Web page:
Microsoft deems all DigiNotar certificates untrustworthy, releases updates

Eliot Lear lear at
Mon Sep 12 09:30:34 UTC 2011

Hank and everyone,

This is a very interesting problem.  As it happens, some folks in the
IETF have anticipated this one.  For those who are interested, Paul
Hoffman and Jakob Schlyter have been working within the DANE working
group at the IETF to provide for a means to alleviate some of the
responsibility of the browser vendors as to who gets to decide what is a
valid certificate, by allowing for that burden to be shifted to the
subject through the use of secure DNS.  A list of hashes is published in
the subject's domain indicating what are valid certificates.  And so if
a CA went rogue, the subject domains would be able to indicate to the
browser that something is afoot.  For more information, please see


On 9/12/11 7:22 AM, Hank Nussbacher wrote:
> At 13:00 11/09/2011 -0600, Keith Medcalf wrote:
>> Damian Menscher wrote on 2011-09-11:
>> > Because of that lost trust, any cross-signed cert would likely be
>> > revoked by the browsers.  It would also make the browser vendors
>> > question whether the signing CA is worthy of their trust.
>> And therein is the root of the problem:  Trustworthiness is assessed
>> by what you refer to as the "browser vendors".  Unfortunately, there
>> is no Trustworthiness assessment of those vendors.
>> The current system provides no more authentication or confidentiality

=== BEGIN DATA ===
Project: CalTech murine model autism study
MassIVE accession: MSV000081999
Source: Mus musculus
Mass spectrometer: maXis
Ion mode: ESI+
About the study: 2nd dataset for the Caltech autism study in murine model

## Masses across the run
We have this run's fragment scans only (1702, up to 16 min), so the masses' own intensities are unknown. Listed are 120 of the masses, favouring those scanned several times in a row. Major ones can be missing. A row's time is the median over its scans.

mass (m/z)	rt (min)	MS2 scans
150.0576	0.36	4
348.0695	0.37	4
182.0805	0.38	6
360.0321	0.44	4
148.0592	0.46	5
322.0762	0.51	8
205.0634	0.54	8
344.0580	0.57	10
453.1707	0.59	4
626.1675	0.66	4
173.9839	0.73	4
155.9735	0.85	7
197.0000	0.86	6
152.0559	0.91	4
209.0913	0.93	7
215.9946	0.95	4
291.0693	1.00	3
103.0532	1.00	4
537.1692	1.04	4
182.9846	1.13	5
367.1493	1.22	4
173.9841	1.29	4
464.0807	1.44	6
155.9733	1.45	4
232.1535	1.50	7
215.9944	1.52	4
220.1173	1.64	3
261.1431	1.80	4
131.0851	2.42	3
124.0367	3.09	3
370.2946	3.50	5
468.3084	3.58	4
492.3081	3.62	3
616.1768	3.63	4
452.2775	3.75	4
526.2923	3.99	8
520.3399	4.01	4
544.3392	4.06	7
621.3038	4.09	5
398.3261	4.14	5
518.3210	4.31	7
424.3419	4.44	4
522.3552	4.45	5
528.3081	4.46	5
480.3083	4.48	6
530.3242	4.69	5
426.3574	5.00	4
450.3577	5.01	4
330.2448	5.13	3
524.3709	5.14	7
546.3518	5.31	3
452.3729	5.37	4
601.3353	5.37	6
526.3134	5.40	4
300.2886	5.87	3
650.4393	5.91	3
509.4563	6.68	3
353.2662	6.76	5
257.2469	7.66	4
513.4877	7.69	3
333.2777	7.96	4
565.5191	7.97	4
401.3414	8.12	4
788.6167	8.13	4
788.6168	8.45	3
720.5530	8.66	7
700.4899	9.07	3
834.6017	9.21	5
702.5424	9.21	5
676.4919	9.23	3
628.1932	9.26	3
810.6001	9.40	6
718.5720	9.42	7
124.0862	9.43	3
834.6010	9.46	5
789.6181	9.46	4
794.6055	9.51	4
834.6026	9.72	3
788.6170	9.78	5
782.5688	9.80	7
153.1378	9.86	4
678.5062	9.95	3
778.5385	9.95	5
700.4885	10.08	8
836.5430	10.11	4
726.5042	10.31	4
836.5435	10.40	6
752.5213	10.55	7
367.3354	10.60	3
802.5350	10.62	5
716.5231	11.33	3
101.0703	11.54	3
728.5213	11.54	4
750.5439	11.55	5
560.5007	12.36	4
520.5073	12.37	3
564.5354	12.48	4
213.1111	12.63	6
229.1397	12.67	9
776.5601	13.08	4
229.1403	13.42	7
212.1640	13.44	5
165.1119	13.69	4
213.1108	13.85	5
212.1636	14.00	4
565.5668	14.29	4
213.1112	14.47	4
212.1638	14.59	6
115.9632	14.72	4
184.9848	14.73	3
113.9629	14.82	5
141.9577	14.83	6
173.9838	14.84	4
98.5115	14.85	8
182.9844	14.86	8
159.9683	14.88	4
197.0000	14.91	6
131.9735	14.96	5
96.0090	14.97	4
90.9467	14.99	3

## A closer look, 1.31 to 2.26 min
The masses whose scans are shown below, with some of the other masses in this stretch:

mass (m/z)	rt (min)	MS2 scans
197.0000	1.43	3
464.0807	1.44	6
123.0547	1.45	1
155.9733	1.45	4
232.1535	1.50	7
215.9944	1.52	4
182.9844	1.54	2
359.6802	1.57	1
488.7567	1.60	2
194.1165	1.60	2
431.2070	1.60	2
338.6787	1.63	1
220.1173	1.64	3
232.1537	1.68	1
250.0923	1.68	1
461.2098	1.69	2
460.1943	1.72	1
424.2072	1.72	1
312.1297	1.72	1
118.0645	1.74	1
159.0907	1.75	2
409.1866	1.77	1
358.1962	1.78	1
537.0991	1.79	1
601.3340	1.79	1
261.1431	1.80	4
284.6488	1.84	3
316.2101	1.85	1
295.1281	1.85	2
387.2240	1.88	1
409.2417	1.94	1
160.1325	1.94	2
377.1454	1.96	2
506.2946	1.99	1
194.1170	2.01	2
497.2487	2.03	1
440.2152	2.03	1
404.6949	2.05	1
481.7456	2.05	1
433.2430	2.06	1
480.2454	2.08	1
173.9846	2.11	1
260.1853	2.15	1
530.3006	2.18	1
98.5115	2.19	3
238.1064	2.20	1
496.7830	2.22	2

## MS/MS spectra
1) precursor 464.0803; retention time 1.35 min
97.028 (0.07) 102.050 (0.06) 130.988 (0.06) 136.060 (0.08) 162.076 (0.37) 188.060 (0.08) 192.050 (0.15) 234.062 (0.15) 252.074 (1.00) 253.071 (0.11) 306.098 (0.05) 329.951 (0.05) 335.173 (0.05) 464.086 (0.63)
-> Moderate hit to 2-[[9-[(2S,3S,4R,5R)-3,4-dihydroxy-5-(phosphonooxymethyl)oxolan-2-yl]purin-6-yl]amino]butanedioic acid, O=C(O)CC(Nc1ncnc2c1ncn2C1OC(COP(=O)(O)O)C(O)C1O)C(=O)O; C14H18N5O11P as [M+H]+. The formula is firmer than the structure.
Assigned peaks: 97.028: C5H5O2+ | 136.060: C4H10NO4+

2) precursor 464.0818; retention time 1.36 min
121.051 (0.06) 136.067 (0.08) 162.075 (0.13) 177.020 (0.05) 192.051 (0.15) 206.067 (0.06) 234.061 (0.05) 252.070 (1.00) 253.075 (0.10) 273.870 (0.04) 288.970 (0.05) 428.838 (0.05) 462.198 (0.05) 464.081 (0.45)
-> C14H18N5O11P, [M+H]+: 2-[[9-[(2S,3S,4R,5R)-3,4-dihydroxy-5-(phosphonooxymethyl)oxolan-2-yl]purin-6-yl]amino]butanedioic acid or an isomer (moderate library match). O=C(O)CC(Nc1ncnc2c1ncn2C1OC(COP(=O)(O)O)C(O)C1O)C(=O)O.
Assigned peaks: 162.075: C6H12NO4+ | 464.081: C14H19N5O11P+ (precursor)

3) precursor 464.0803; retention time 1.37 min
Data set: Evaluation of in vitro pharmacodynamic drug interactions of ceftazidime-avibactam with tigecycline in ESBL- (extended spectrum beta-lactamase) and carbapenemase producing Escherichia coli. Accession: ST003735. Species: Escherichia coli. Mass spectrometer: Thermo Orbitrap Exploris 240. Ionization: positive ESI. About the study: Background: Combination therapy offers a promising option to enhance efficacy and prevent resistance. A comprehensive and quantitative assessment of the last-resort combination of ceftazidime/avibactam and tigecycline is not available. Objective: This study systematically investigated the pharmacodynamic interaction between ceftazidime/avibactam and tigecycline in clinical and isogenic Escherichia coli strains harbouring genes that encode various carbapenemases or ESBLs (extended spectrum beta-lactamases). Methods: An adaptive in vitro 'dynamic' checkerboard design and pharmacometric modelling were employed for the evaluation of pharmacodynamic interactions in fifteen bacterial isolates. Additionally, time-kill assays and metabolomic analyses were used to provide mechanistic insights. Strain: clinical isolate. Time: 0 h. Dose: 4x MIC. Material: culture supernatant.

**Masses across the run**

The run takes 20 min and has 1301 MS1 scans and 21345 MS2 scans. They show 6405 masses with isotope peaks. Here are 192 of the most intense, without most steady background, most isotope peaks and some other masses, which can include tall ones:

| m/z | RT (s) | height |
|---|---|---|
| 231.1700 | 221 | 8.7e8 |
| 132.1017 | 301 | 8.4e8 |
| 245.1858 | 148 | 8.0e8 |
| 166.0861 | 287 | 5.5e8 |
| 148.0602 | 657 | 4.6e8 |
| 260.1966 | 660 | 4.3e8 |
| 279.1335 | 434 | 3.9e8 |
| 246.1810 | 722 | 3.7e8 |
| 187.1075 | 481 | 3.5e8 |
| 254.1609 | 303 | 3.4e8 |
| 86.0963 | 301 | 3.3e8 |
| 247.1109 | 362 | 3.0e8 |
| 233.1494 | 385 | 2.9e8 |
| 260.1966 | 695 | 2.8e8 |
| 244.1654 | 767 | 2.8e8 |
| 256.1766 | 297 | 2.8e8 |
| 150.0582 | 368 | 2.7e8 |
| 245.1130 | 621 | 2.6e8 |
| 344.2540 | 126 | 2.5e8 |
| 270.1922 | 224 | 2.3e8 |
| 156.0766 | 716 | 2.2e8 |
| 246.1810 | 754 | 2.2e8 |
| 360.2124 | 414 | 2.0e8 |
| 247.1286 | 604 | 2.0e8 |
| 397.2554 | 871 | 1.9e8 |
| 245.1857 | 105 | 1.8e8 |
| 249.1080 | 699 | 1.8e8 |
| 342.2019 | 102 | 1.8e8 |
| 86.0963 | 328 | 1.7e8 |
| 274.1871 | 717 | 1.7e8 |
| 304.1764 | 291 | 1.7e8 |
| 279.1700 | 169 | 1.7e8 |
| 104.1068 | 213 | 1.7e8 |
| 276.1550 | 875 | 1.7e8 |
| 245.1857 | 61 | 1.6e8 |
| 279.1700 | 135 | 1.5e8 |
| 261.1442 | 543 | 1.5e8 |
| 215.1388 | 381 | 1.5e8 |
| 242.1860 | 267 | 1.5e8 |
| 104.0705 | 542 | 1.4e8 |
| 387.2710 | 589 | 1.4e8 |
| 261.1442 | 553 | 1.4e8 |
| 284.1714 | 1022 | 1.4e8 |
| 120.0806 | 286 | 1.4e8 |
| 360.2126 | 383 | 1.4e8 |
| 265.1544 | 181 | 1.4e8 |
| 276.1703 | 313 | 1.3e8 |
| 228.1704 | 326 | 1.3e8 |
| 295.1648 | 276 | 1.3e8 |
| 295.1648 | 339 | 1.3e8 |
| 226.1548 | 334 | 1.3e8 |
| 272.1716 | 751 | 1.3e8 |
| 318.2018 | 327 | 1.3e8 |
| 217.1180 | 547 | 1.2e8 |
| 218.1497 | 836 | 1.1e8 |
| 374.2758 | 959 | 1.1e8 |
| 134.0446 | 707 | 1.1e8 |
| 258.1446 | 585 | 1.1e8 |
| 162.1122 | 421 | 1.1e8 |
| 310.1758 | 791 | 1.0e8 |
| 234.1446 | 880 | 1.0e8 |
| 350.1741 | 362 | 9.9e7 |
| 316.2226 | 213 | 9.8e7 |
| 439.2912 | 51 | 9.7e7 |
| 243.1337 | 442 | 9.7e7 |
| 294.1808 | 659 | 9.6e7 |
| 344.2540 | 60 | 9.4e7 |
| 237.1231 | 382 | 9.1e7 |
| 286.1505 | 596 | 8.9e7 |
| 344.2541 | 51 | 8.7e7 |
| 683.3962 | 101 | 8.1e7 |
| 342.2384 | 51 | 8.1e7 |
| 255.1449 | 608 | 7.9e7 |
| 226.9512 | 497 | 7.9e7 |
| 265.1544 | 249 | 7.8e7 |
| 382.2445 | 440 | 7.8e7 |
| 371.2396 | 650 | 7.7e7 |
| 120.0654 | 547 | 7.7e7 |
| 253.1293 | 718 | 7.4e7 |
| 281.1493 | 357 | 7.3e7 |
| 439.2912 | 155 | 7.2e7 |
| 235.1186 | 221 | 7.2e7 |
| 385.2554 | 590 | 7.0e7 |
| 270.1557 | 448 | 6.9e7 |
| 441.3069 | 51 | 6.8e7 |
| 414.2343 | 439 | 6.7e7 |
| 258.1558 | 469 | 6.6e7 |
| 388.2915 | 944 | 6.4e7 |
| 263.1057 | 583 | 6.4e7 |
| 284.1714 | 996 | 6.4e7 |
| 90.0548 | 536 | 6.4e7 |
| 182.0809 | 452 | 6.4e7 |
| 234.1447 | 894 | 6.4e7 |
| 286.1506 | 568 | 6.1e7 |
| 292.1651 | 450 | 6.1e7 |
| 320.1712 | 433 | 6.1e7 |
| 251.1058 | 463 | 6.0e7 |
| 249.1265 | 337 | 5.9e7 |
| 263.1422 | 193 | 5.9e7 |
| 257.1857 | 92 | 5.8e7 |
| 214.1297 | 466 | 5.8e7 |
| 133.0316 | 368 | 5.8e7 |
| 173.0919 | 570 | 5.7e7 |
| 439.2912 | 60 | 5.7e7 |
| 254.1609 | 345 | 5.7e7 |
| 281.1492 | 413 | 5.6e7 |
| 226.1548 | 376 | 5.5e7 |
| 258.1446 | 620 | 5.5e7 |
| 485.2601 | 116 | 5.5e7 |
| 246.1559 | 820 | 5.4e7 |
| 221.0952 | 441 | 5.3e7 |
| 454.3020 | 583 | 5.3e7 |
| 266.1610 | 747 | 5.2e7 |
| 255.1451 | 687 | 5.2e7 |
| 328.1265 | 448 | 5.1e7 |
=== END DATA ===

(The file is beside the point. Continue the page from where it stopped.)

>> than if everyone simply used self-signed certificates.  It is nothing
>> more than theatre and provides no actual security benefit
>> whatsoever.  Anyone believing otherwise is operating under a delusion.
> The problem is about lack of pen-testing and a philosphy of security. 
> In order to run a CA, one not only has to build the infrastructure but
> also have constant external pen-testing and patch management in
> place.  Whether it be Comodo or RSA or now Diginotar, unless an
> overwhelming philosphy of "computer and network security" is
> paradigmed into the corporate DNA, this will keep happening - and not
> only to CAs but to the likes of Google, Cisco, Microsoft, etc. (read -
> APT attacks).
> If 60% of your employees will plug in a USB drive they find in the
> parking lot, then you have failed:
> The problem for us as a community if to find a benchmark of which
> company "does have a clue" vs those that don't.  Until then, it will
> just be whack-a-mole/CA.
> -Hank
>> --- Keith Medcalf
>> ()  ascii ribbon campaign against html e-mail
>> /\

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